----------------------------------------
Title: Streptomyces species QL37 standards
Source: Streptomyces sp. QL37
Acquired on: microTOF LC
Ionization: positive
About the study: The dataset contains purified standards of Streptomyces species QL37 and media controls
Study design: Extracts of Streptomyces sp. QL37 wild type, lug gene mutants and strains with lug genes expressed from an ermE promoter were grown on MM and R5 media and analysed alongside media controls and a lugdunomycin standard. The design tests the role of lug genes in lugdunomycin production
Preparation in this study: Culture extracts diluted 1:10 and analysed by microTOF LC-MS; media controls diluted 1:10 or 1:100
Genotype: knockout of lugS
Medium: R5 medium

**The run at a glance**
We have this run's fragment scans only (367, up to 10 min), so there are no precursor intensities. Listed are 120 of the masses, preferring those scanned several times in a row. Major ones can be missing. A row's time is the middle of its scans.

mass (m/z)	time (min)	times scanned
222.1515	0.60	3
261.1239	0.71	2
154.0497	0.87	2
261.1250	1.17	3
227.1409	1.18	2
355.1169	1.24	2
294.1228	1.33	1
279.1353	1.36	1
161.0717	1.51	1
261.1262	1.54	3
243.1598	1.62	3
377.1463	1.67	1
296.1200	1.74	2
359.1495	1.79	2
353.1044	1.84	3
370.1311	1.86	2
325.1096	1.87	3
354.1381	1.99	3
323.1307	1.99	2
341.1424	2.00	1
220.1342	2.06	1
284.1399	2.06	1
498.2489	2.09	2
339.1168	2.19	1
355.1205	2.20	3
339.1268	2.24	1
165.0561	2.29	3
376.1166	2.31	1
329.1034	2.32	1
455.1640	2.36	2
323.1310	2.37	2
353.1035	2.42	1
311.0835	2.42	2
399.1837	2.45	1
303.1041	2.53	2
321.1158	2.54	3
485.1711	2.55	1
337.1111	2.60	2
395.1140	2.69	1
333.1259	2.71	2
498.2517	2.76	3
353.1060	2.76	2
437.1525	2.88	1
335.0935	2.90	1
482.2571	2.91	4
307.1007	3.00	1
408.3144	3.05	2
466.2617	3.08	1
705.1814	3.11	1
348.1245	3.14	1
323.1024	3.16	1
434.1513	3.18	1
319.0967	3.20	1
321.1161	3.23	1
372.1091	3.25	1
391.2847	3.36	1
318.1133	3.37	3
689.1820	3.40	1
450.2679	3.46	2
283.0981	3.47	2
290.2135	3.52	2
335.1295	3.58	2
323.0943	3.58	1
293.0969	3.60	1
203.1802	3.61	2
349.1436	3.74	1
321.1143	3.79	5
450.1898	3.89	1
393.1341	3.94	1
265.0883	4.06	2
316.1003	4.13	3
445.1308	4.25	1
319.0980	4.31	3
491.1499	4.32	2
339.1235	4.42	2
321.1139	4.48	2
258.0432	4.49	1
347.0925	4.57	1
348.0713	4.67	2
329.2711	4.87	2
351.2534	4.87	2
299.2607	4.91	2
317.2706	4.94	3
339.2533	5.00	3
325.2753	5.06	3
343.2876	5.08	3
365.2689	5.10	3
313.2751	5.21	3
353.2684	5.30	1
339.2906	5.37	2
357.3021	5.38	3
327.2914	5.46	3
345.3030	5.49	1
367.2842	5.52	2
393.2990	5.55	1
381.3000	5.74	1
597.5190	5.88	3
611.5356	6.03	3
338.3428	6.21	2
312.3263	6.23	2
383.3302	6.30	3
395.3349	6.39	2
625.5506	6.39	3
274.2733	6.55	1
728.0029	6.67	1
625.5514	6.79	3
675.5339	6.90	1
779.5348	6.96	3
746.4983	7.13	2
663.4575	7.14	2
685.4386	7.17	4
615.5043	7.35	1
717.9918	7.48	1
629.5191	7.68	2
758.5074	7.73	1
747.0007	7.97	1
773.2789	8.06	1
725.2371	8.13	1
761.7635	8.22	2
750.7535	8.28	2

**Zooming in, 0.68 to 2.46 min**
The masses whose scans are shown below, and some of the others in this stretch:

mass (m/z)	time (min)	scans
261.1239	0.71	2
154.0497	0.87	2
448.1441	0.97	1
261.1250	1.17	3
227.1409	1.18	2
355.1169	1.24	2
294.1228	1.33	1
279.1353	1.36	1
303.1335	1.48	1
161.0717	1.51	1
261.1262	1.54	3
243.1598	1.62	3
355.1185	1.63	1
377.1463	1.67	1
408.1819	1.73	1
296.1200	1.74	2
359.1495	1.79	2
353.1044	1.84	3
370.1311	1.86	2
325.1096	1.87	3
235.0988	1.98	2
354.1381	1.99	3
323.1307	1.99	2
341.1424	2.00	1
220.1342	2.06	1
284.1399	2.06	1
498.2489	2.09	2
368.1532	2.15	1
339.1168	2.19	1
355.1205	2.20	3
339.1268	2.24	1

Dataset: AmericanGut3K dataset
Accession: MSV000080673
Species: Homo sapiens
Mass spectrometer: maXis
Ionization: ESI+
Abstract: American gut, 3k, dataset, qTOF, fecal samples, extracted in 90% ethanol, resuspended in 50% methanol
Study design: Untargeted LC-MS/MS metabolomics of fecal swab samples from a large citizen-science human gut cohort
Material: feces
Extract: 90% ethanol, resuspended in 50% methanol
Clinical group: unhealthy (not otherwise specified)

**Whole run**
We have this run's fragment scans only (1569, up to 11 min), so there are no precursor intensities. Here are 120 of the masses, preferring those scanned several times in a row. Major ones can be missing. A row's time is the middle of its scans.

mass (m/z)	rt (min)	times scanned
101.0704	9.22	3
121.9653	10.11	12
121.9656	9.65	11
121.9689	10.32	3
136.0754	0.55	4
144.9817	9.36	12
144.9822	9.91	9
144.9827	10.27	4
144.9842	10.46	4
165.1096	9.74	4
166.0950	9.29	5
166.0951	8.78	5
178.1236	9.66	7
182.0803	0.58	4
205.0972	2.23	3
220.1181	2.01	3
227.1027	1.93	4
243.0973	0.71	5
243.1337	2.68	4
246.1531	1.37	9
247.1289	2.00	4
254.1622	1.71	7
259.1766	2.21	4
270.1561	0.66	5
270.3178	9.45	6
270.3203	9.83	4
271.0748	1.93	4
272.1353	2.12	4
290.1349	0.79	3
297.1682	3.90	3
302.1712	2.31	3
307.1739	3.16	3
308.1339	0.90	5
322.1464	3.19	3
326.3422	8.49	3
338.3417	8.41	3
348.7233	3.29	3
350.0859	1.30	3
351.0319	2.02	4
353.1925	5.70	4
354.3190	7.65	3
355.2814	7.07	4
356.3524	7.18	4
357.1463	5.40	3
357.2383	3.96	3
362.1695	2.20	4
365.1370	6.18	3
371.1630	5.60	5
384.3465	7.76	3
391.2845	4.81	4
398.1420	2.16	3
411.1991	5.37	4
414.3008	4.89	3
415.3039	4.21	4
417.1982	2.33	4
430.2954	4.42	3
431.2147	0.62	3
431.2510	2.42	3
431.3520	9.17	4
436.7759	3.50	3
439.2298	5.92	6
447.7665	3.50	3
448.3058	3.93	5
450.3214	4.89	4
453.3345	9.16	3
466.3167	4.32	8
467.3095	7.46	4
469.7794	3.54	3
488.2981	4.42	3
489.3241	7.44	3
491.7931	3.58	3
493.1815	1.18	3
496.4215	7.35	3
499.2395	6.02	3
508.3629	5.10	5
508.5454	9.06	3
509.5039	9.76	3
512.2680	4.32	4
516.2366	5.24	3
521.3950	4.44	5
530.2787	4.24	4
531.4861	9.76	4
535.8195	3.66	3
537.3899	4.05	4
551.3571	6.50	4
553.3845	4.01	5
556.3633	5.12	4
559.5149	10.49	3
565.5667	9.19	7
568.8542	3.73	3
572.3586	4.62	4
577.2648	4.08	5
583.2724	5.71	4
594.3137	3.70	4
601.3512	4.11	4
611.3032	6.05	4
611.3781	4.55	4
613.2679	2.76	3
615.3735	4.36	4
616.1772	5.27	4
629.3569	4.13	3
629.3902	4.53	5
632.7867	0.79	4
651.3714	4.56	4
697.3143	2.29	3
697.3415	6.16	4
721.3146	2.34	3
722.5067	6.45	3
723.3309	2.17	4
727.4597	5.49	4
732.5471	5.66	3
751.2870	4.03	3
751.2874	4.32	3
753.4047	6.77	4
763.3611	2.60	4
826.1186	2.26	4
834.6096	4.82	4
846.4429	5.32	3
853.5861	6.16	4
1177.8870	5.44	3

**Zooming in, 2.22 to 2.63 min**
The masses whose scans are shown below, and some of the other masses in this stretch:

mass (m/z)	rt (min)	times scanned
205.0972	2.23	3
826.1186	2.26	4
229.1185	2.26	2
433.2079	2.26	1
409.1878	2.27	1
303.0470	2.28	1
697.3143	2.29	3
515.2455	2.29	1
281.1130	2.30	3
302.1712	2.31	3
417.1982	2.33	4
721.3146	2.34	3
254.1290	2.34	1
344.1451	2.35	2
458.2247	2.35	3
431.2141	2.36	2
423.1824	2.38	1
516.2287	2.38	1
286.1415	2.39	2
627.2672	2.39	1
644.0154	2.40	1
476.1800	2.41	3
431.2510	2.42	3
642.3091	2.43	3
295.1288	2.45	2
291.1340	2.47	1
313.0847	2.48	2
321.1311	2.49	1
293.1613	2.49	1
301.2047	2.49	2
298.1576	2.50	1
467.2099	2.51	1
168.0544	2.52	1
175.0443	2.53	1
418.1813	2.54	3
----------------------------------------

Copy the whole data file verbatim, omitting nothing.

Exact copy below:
Title: Streptomyces species QL37 standards
Source: Streptomyces sp. QL37
Acquired on: microTOF LC
Ionization: positive
About the study: The dataset contains purified standards of Streptomyces species QL37 and media controls
Study design: Extracts of Streptomyces sp. QL37 wild type, lug gene mutants and strains with lug genes expressed from an ermE promoter were grown on MM and R5 media and analysed alongside media controls and a lugdunomycin standard. The design tests the role of lug genes in lugdunomycin production
Preparation in this study: Culture extracts diluted 1:10 and analysed by microTOF LC-MS; media controls diluted 1:10 or 1:100
Genotype: knockout of lugS
Medium: R5 medium

**The run at a glance**
We have this run's fragment scans only (367, up to 10 min), so there are no precursor intensities. Listed are 120 of the masses, preferring those scanned several times in a row. Major ones can be missing. A row's time is the middle of its scans.

mass (m/z)	time (min)	times scanned
222.1515	0.60	3
261.1239	0.71	2
154.0497	0.87	2
261.1250	1.17	3
227.1409	1.18	2
355.1169	1.24	2
294.1228	1.33	1
279.1353	1.36	1
161.0717	1.51	1
261.1262	1.54	3
243.1598	1.62	3
377.1463	1.67	1
296.1200	1.74	2
359.1495	1.79	2
353.1044	1.84	3
370.1311	1.86	2
325.1096	1.87	3
354.1381	1.99	3
323.1307	1.99	2
341.1424	2.00	1
220.1342	2.06	1
284.1399	2.06	1
498.2489	2.09	2
339.1168	2.19	1
355.1205	2.20	3
339.1268	2.24	1
165.0561	2.29	3
376.1166	2.31	1
329.1034	2.32	1
455.1640	2.36	2
323.1310	2.37	2
353.1035	2.42	1
311.0835	2.42	2
399.1837	2.45	1
303.1041	2.53	2
321.1158	2.54	3
485.1711	2.55	1
337.1111	2.60	2
395.1140	2.69	1
333.1259	2.71	2
498.2517	2.76	3
353.1060	2.76	2
437.1525	2.88	1
335.0935	2.90	1
482.2571	2.91	4
307.1007	3.00	1
408.3144	3.05	2
466.2617	3.08	1
705.1814	3.11	1
348.1245	3.14	1
323.1024	3.16	1
434.1513	3.18	1
319.0967	3.20	1
321.1161	3.23	1
372.1091	3.25	1
391.2847	3.36	1
318.1133	3.37	3
689.1820	3.40	1
450.2679	3.46	2
283.0981	3.47	2
290.2135	3.52	2
335.1295	3.58	2
323.0943	3.58	1
293.0969	3.60	1
203.1802	3.61	2
349.1436	3.74	1
321.1143	3.79	5
450.1898	3.89	1
393.1341	3.94	1
265.0883	4.06	2
316.1003	4.13	3
445.1308	4.25	1
319.0980	4.31	3
491.1499	4.32	2
339.1235	4.42	2
321.1139	4.48	2
258.0432	4.49	1
347.0925	4.57	1
348.0713	4.67	2
329.2711	4.87	2
351.2534	4.87	2
299.2607	4.91	2
317.2706	4.94	3
339.2533	5.00	3
325.2753	5.06	3
343.2876	5.08	3
365.2689	5.10	3
313.2751	5.21	3
353.2684	5.30	1
339.2906	5.37	2
357.3021	5.38	3
327.2914	5.46	3
345.3030	5.49	1
367.2842	5.52	2
393.2990	5.55	1
381.3000	5.74	1
597.5190	5.88	3
611.5356	6.03	3
338.3428	6.21	2
312.3263	6.23	2
383.3302	6.30	3
395.3349	6.39	2
625.5506	6.39	3
274.2733	6.55	1
728.0029	6.67	1
625.5514	6.79	3
675.5339	6.90	1
779.5348	6.96	3
746.4983	7.13	2
663.4575	7.14	2
685.4386	7.17	4
615.5043	7.35	1
717.9918	7.48	1
629.5191	7.68	2
758.5074	7.73	1
747.0007	7.97	1
773.2789	8.06	1
725.2371	8.13	1
761.7635	8.22	2
750.7535	8.28	2

**Zooming in, 0.68 to 2.46 min**
The masses whose scans are shown below, and some of the others in this stretch:

mass (m/z)	time (min)	scans
261.1239	0.71	2
154.0497	0.87	2
448.1441	0.97	1
261.1250	1.17	3
227.1409	1.18	2
355.1169	1.24	2
294.1228	1.33	1
279.1353	1.36	1
303.1335	1.48	1
161.0717	1.51	1
261.1262	1.54	3
243.1598	1.62	3
355.1185	1.63	1
377.1463	1.67	1
408.1819	1.73	1
296.1200	1.74	2
359.1495	1.79	2
353.1044	1.84	3
370.1311	1.86	2
325.1096	1.87	3
235.0988	1.98	2
354.1381	1.99	3
323.1307	1.99	2
341.1424	2.00	1
220.1342	2.06	1
284.1399	2.06	1
498.2489	2.09	2
368.1532	2.15	1
339.1168	2.19	1
355.1205	2.20	3
339.1268	2.24	1

Dataset: AmericanGut3K dataset
Accession: MSV000080673
Species: Homo sapiens
Mass spectrometer: maXis
Ionization: ESI+
Abstract: American gut, 3k, dataset, qTOF, fecal samples, extracted in 90% ethanol, resuspended in 50% methanol
Study design: Untargeted LC-MS/MS metabolomics of fecal swab samples from a large citizen-science human gut cohort
Material: feces
Extract: 90% ethanol, resuspended in 50% methanol
Clinical group: unhealthy (not otherwise specified)

**Whole run**
We have this run's fragment scans only (1569, up to 11 min), so there are no precursor intensities. Here are 120 of the masses, preferring those scanned several times in a row. Major ones can be missing. A row's time is the middle of its scans.

mass (m/z)	rt (min)	times scanned
101.0704	9.22	3
121.9653	10.11	12
121.9656	9.65	11
121.9689	10.32	3
136.0754	0.55	4
144.9817	9.36	12
144.9822	9.91	9
144.9827	10.27	4
144.9842	10.46	4
165.1096	9.74	4
166.0950	9.29	5
166.0951	8.78	5
178.1236	9.66	7
182.0803	0.58	4
205.0972	2.23	3
220.1181	2.01	3
227.1027	1.93	4
243.0973	0.71	5
243.1337	2.68	4
246.1531	1.37	9
247.1289	2.00	4
254.1622	1.71	7
259.1766	2.21	4
270.1561	0.66	5
270.3178	9.45	6
270.3203	9.83	4
271.0748	1.93	4
272.1353	2.12	4
290.1349	0.79	3
297.1682	3.90	3
302.1712	2.31	3
307.1739	3.16	3
308.1339	0.90	5
322.1464	3.19	3
326.3422	8.49	3
338.3417	8.41	3
348.7233	3.29	3
350.0859	1.30	3
351.0319	2.02	4
353.1925	5.70	4
354.3190	7.65	3
355.2814	7.07	4
356.3524	7.18	4
357.1463	5.40	3
357.2383	3.96	3
362.1695	2.20	4
365.1370	6.18	3
371.1630	5.60	5
384.3465	7.76	3
391.2845	4.81	4
398.1420	2.16	3
411.1991	5.37	4
414.3008	4.89	3
415.3039	4.21	4
417.1982	2.33	4
430.2954	4.42	3
431.2147	0.62	3
431.2510	2.42	3
431.3520	9.17	4
436.7759	3.50	3
439.2298	5.92	6
447.7665	3.50	3
448.3058	3.93	5
450.3214	4.89	4
453.3345	9.16	3
466.3167	4.32	8
467.3095	7.46	4
469.7794	3.54	3
488.2981	4.42	3
489.3241	7.44	3
491.7931	3.58	3
493.1815	1.18	3
496.4215	7.35	3
499.2395	6.02	3
508.3629	5.10	5
508.5454	9.06	3
509.5039	9.76	3
512.2680	4.32	4
516.2366	5.24	3
521.3950	4.44	5
530.2787	4.24	4
531.4861	9.76	4
535.8195	3.66	3
537.3899	4.05	4
551.3571	6.50	4
553.3845	4.01	5
556.3633	5.12	4
559.5149	10.49	3
565.5667	9.19	7
568.8542	3.73	3
572.3586	4.62	4
577.2648	4.08	5
583.2724	5.71	4
594.3137	3.70	4
601.3512	4.11	4
611.3032	6.05	4
611.3781	4.55	4
613.2679	2.76	3
615.3735	4.36	4
616.1772	5.27	4
629.3569	4.13	3
629.3902	4.53	5
632.7867	0.79	4
651.3714	4.56	4
697.3143	2.29	3
697.3415	6.16	4
721.3146	2.34	3
722.5067	6.45	3
723.3309	2.17	4
727.4597	5.49	4
732.5471	5.66	3
751.2870	4.03	3
751.2874	4.32	3
753.4047	6.77	4
763.3611	2.60	4
826.1186	2.26	4
834.6096	4.82	4
846.4429	5.32	3
853.5861	6.16	4
1177.8870	5.44	3

**Zooming in, 2.22 to 2.63 min**
The masses whose scans are shown below, and some of the other masses in this stretch:

mass (m/z)	rt (min)	times scanned
205.0972	2.23	3
826.1186	2.26	4
229.1185	2.26	2
433.2079	2.26	1
409.1878	2.27	1
303.0470	2.28	1
697.3143	2.29	3
515.2455	2.29	1
281.1130	2.30	3
302.1712	2.31	3
417.1982	2.33	4
721.3146	2.34	3
254.1290	2.34	1
344.1451	2.35	2
458.2247	2.35	3
431.2141	2.36	2
423.1824	2.38	1
516.2287	2.38	1
286.1415	2.39	2
627.2672	2.39	1
644.0154	2.40	1
476.1800	2.41	3
431.2510	2.42	3
642.3091	2.43	3
295.1288	2.45	2
291.1340	2.47	1
313.0847	2.48	2
321.1311	2.49	1
293.1613	2.49	1
301.2047	2.49	2
298.1576	2.50	1
467.2099	2.51	1
168.0544	2.52	1
175.0443	2.53	1
418.1813	2.54	3